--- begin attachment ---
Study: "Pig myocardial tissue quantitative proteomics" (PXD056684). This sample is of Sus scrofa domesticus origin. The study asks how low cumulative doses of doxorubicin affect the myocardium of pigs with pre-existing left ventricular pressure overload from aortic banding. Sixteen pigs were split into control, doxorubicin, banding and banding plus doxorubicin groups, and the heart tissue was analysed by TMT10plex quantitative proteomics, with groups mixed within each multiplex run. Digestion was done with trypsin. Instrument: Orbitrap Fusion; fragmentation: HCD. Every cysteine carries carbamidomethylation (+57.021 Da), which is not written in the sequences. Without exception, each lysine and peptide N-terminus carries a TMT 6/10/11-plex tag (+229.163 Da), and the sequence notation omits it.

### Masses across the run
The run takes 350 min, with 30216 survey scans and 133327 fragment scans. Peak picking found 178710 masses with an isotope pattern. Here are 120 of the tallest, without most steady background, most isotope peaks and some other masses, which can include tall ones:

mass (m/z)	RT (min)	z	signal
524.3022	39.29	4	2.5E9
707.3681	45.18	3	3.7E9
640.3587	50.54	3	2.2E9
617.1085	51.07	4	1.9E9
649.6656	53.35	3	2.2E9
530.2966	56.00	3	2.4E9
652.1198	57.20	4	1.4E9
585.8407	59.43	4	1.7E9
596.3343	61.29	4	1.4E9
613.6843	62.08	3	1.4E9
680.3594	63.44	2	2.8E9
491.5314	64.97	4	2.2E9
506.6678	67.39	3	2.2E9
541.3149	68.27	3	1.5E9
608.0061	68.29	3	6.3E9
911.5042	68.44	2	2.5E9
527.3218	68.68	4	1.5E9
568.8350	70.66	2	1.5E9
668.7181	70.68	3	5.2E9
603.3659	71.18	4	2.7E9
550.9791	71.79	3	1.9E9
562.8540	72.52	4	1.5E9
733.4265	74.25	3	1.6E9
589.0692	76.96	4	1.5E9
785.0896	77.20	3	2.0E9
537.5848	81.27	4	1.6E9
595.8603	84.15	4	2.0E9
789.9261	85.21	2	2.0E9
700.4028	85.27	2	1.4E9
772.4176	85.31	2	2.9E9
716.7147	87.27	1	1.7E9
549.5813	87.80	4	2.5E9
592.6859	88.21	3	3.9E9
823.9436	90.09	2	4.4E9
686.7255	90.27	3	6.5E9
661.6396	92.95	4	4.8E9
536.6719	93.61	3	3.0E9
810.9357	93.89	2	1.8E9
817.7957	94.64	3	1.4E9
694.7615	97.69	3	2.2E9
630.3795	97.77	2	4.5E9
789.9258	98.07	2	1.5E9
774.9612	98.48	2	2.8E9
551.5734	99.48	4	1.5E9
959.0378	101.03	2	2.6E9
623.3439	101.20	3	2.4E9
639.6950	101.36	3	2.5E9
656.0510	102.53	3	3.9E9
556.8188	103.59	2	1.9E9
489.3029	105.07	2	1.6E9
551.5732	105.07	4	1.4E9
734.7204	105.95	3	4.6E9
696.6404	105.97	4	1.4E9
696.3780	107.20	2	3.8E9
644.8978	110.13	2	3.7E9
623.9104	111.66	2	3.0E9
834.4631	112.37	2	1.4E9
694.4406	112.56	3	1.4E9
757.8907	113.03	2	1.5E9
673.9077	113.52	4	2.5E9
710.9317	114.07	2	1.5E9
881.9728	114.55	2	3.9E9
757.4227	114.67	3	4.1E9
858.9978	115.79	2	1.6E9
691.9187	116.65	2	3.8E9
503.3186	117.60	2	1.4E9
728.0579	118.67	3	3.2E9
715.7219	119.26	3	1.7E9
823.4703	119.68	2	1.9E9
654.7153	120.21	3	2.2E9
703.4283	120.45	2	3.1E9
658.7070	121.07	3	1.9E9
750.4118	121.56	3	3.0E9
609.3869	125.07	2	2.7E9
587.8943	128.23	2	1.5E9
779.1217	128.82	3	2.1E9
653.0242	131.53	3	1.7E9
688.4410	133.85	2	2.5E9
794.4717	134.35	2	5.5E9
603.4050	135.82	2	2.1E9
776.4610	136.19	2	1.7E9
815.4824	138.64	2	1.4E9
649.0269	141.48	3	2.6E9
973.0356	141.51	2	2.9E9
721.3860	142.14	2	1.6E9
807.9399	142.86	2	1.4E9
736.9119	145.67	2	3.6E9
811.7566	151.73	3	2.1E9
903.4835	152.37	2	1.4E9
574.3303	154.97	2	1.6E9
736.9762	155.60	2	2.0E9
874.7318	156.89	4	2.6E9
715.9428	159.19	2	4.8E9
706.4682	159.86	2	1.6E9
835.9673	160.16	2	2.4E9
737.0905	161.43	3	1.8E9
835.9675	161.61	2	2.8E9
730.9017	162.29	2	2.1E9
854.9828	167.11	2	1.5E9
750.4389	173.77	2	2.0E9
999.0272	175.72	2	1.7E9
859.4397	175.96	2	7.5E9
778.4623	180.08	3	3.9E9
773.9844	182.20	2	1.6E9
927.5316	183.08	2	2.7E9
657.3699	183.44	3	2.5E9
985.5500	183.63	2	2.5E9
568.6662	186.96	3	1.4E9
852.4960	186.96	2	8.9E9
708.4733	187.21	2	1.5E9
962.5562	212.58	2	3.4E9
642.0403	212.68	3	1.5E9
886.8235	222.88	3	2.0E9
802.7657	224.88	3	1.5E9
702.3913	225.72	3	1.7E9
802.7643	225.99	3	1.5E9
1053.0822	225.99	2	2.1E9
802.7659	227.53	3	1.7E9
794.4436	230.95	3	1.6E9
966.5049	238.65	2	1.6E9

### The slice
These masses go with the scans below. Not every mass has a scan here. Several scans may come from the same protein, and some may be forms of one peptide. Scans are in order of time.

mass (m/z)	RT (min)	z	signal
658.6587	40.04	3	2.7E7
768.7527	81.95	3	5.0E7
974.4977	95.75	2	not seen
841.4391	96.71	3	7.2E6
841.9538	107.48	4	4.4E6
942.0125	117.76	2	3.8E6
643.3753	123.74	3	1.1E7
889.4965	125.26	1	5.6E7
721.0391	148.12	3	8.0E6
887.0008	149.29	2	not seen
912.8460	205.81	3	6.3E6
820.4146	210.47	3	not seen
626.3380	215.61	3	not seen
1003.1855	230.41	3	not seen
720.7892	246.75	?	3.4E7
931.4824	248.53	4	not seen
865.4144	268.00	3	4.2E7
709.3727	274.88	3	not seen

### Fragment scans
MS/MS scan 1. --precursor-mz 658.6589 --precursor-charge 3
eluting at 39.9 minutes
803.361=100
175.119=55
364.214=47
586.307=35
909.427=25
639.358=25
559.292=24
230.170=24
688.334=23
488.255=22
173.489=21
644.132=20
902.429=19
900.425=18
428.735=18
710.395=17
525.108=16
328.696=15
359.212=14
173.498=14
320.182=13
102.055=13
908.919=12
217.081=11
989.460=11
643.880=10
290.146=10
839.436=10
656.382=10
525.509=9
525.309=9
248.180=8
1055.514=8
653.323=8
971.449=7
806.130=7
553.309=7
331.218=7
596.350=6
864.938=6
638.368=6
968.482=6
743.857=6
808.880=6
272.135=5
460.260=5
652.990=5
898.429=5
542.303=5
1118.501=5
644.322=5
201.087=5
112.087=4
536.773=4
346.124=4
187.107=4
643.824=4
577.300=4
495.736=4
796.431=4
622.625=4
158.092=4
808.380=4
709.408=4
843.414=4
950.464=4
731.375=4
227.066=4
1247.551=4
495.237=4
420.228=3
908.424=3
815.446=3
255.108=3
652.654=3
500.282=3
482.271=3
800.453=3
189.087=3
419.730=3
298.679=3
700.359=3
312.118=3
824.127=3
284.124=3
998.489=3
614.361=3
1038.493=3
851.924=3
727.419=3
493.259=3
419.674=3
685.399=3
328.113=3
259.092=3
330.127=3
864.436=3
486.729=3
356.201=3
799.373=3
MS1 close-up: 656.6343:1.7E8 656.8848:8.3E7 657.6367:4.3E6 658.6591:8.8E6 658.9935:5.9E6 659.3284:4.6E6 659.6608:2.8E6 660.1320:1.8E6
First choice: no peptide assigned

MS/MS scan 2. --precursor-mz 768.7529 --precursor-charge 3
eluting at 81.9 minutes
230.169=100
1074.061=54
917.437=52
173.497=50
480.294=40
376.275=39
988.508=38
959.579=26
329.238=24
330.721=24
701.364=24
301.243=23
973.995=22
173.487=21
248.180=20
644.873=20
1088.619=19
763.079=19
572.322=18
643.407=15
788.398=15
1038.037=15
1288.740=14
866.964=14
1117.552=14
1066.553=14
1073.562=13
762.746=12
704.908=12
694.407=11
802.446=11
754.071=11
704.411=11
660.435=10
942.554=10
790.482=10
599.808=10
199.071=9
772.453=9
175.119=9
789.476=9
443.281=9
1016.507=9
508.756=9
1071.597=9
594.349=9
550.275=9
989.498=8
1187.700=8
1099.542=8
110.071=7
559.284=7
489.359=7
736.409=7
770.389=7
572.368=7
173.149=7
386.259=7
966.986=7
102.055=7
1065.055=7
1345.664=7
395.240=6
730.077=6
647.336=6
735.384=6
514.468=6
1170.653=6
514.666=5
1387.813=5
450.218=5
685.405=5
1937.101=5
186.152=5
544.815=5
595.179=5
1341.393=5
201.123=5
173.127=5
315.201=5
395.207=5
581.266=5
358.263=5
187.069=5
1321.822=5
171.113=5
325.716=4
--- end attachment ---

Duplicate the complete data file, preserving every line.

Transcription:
Study: "Pig myocardial tissue quantitative proteomics" (PXD056684). This sample is of Sus scrofa domesticus origin. The study asks how low cumulative doses of doxorubicin affect the myocardium of pigs with pre-existing left ventricular pressure overload from aortic banding. Sixteen pigs were split into control, doxorubicin, banding and banding plus doxorubicin groups, and the heart tissue was analysed by TMT10plex quantitative proteomics, with groups mixed within each multiplex run. Digestion was done with trypsin. Instrument: Orbitrap Fusion; fragmentation: HCD. Every cysteine carries carbamidomethylation (+57.021 Da), which is not written in the sequences. Without exception, each lysine and peptide N-terminus carries a TMT 6/10/11-plex tag (+229.163 Da), and the sequence notation omits it.

### Masses across the run
The run takes 350 min, with 30216 survey scans and 133327 fragment scans. Peak picking found 178710 masses with an isotope pattern. Here are 120 of the tallest, without most steady background, most isotope peaks and some other masses, which can include tall ones:

mass (m/z)	RT (min)	z	signal
524.3022	39.29	4	2.5E9
707.3681	45.18	3	3.7E9
640.3587	50.54	3	2.2E9
617.1085	51.07	4	1.9E9
649.6656	53.35	3	2.2E9
530.2966	56.00	3	2.4E9
652.1198	57.20	4	1.4E9
585.8407	59.43	4	1.7E9
596.3343	61.29	4	1.4E9
613.6843	62.08	3	1.4E9
680.3594	63.44	2	2.8E9
491.5314	64.97	4	2.2E9
506.6678	67.39	3	2.2E9
541.3149	68.27	3	1.5E9
608.0061	68.29	3	6.3E9
911.5042	68.44	2	2.5E9
527.3218	68.68	4	1.5E9
568.8350	70.66	2	1.5E9
668.7181	70.68	3	5.2E9
603.3659	71.18	4	2.7E9
550.9791	71.79	3	1.9E9
562.8540	72.52	4	1.5E9
733.4265	74.25	3	1.6E9
589.0692	76.96	4	1.5E9
785.0896	77.20	3	2.0E9
537.5848	81.27	4	1.6E9
595.8603	84.15	4	2.0E9
789.9261	85.21	2	2.0E9
700.4028	85.27	2	1.4E9
772.4176	85.31	2	2.9E9
716.7147	87.27	1	1.7E9
549.5813	87.80	4	2.5E9
592.6859	88.21	3	3.9E9
823.9436	90.09	2	4.4E9
686.7255	90.27	3	6.5E9
661.6396	92.95	4	4.8E9
536.6719	93.61	3	3.0E9
810.9357	93.89	2	1.8E9
817.7957	94.64	3	1.4E9
694.7615	97.69	3	2.2E9
630.3795	97.77	2	4.5E9
789.9258	98.07	2	1.5E9
774.9612	98.48	2	2.8E9
551.5734	99.48	4	1.5E9
959.0378	101.03	2	2.6E9
623.3439	101.20	3	2.4E9
639.6950	101.36	3	2.5E9
656.0510	102.53	3	3.9E9
556.8188	103.59	2	1.9E9
489.3029	105.07	2	1.6E9
551.5732	105.07	4	1.4E9
734.7204	105.95	3	4.6E9
696.6404	105.97	4	1.4E9
696.3780	107.20	2	3.8E9
644.8978	110.13	2	3.7E9
623.9104	111.66	2	3.0E9
834.4631	112.37	2	1.4E9
694.4406	112.56	3	1.4E9
757.8907	113.03	2	1.5E9
673.9077	113.52	4	2.5E9
710.9317	114.07	2	1.5E9
881.9728	114.55	2	3.9E9
757.4227	114.67	3	4.1E9
858.9978	115.79	2	1.6E9
691.9187	116.65	2	3.8E9
503.3186	117.60	2	1.4E9
728.0579	118.67	3	3.2E9
715.7219	119.26	3	1.7E9
823.4703	119.68	2	1.9E9
654.7153	120.21	3	2.2E9
703.4283	120.45	2	3.1E9
658.7070	121.07	3	1.9E9
750.4118	121.56	3	3.0E9
609.3869	125.07	2	2.7E9
587.8943	128.23	2	1.5E9
779.1217	128.82	3	2.1E9
653.0242	131.53	3	1.7E9
688.4410	133.85	2	2.5E9
794.4717	134.35	2	5.5E9
603.4050	135.82	2	2.1E9
776.4610	136.19	2	1.7E9
815.4824	138.64	2	1.4E9
649.0269	141.48	3	2.6E9
973.0356	141.51	2	2.9E9
721.3860	142.14	2	1.6E9
807.9399	142.86	2	1.4E9
736.9119	145.67	2	3.6E9
811.7566	151.73	3	2.1E9
903.4835	152.37	2	1.4E9
574.3303	154.97	2	1.6E9
736.9762	155.60	2	2.0E9
874.7318	156.89	4	2.6E9
715.9428	159.19	2	4.8E9
706.4682	159.86	2	1.6E9
835.9673	160.16	2	2.4E9
737.0905	161.43	3	1.8E9
835.9675	161.61	2	2.8E9
730.9017	162.29	2	2.1E9
854.9828	167.11	2	1.5E9
750.4389	173.77	2	2.0E9
999.0272	175.72	2	1.7E9
859.4397	175.96	2	7.5E9
778.4623	180.08	3	3.9E9
773.9844	182.20	2	1.6E9
927.5316	183.08	2	2.7E9
657.3699	183.44	3	2.5E9
985.5500	183.63	2	2.5E9
568.6662	186.96	3	1.4E9
852.4960	186.96	2	8.9E9
708.4733	187.21	2	1.5E9
962.5562	212.58	2	3.4E9
642.0403	212.68	3	1.5E9
886.8235	222.88	3	2.0E9
802.7657	224.88	3	1.5E9
702.3913	225.72	3	1.7E9
802.7643	225.99	3	1.5E9
1053.0822	225.99	2	2.1E9
802.7659	227.53	3	1.7E9
794.4436	230.95	3	1.6E9
966.5049	238.65	2	1.6E9

### The slice
These masses go with the scans below. Not every mass has a scan here. Several scans may come from the same protein, and some may be forms of one peptide. Scans are in order of time.

mass (m/z)	RT (min)	z	signal
658.6587	40.04	3	2.7E7
768.7527	81.95	3	5.0E7
974.4977	95.75	2	not seen
841.4391	96.71	3	7.2E6
841.9538	107.48	4	4.4E6
942.0125	117.76	2	3.8E6
643.3753	123.74	3	1.1E7
889.4965	125.26	1	5.6E7
721.0391	148.12	3	8.0E6
887.0008	149.29	2	not seen
912.8460	205.81	3	6.3E6
820.4146	210.47	3	not seen
626.3380	215.61	3	not seen
1003.1855	230.41	3	not seen
720.7892	246.75	?	3.4E7
931.4824	248.53	4	not seen
865.4144	268.00	3	4.2E7
709.3727	274.88	3	not seen

### Fragment scans
MS/MS scan 1. --precursor-mz 658.6589 --precursor-charge 3
eluting at 39.9 minutes
803.361=100
175.119=55
364.214=47
586.307=35
909.427=25
639.358=25
559.292=24
230.170=24
688.334=23
488.255=22
173.489=21
644.132=20
902.429=19
900.425=18
428.735=18
710.395=17
525.108=16
328.696=15
359.212=14
173.498=14
320.182=13
102.055=13
908.919=12
217.081=11
989.460=11
643.880=10
290.146=10
839.436=10
656.382=10
525.509=9
525.309=9
248.180=8
1055.514=8
653.323=8
971.449=7
806.130=7
553.309=7
331.218=7
596.350=6
864.938=6
638.368=6
968.482=6
743.857=6
808.880=6
272.135=5
460.260=5
652.990=5
898.429=5
542.303=5
1118.501=5
644.322=5
201.087=5
112.087=4
536.773=4
346.124=4
187.107=4
643.824=4
577.300=4
495.736=4
796.431=4
622.625=4
158.092=4
808.380=4
709.408=4
843.414=4
950.464=4
731.375=4
227.066=4
1247.551=4
495.237=4
420.228=3
908.424=3
815.446=3
255.108=3
652.654=3
500.282=3
482.271=3
800.453=3
189.087=3
419.730=3
298.679=3
700.359=3
312.118=3
824.127=3
284.124=3
998.489=3
614.361=3
1038.493=3
851.924=3
727.419=3
493.259=3
419.674=3
685.399=3
328.113=3
259.092=3
330.127=3
864.436=3
486.729=3
356.201=3
799.373=3
MS1 close-up: 656.6343:1.7E8 656.8848:8.3E7 657.6367:4.3E6 658.6591:8.8E6 658.9935:5.9E6 659.3284:4.6E6 659.6608:2.8E6 660.1320:1.8E6
First choice: no peptide assigned

MS/MS scan 2. --precursor-mz 768.7529 --precursor-charge 3
eluting at 81.9 minutes
230.169=100
1074.061=54
917.437=52
173.497=50
480.294=40
376.275=39
988.508=38
959.579=26
329.238=24
330.721=24
701.364=24
301.243=23
973.995=22
173.487=21
248.180=20
644.873=20
1088.619=19
763.079=19
572.322=18
643.407=15
788.398=15
1038.037=15
1288.740=14
866.964=14
1117.552=14
1066.553=14
1073.562=13
762.746=12
704.908=12
694.407=11
802.446=11
754.071=11
704.411=11
660.435=10
942.554=10
790.482=10
599.808=10
199.071=9
772.453=9
175.119=9
789.476=9
443.281=9
1016.507=9
508.756=9
1071.597=9
594.349=9
550.275=9
989.498=8
1187.700=8
1099.542=8
110.071=7
559.284=7
489.359=7
736.409=7
770.389=7
572.368=7
173.149=7
386.259=7
966.986=7
102.055=7
1065.055=7
1345.664=7
395.240=6
730.077=6
647.336=6
735.384=6
514.468=6
1170.653=6
514.666=5
1387.813=5
450.218=5
685.405=5
1937.101=5
186.152=5
544.815=5
595.179=5
1341.393=5
201.123=5
173.127=5
315.201=5
395.207=5
581.266=5
358.263=5
187.069=5
1321.822=5
171.113=5
325.716=4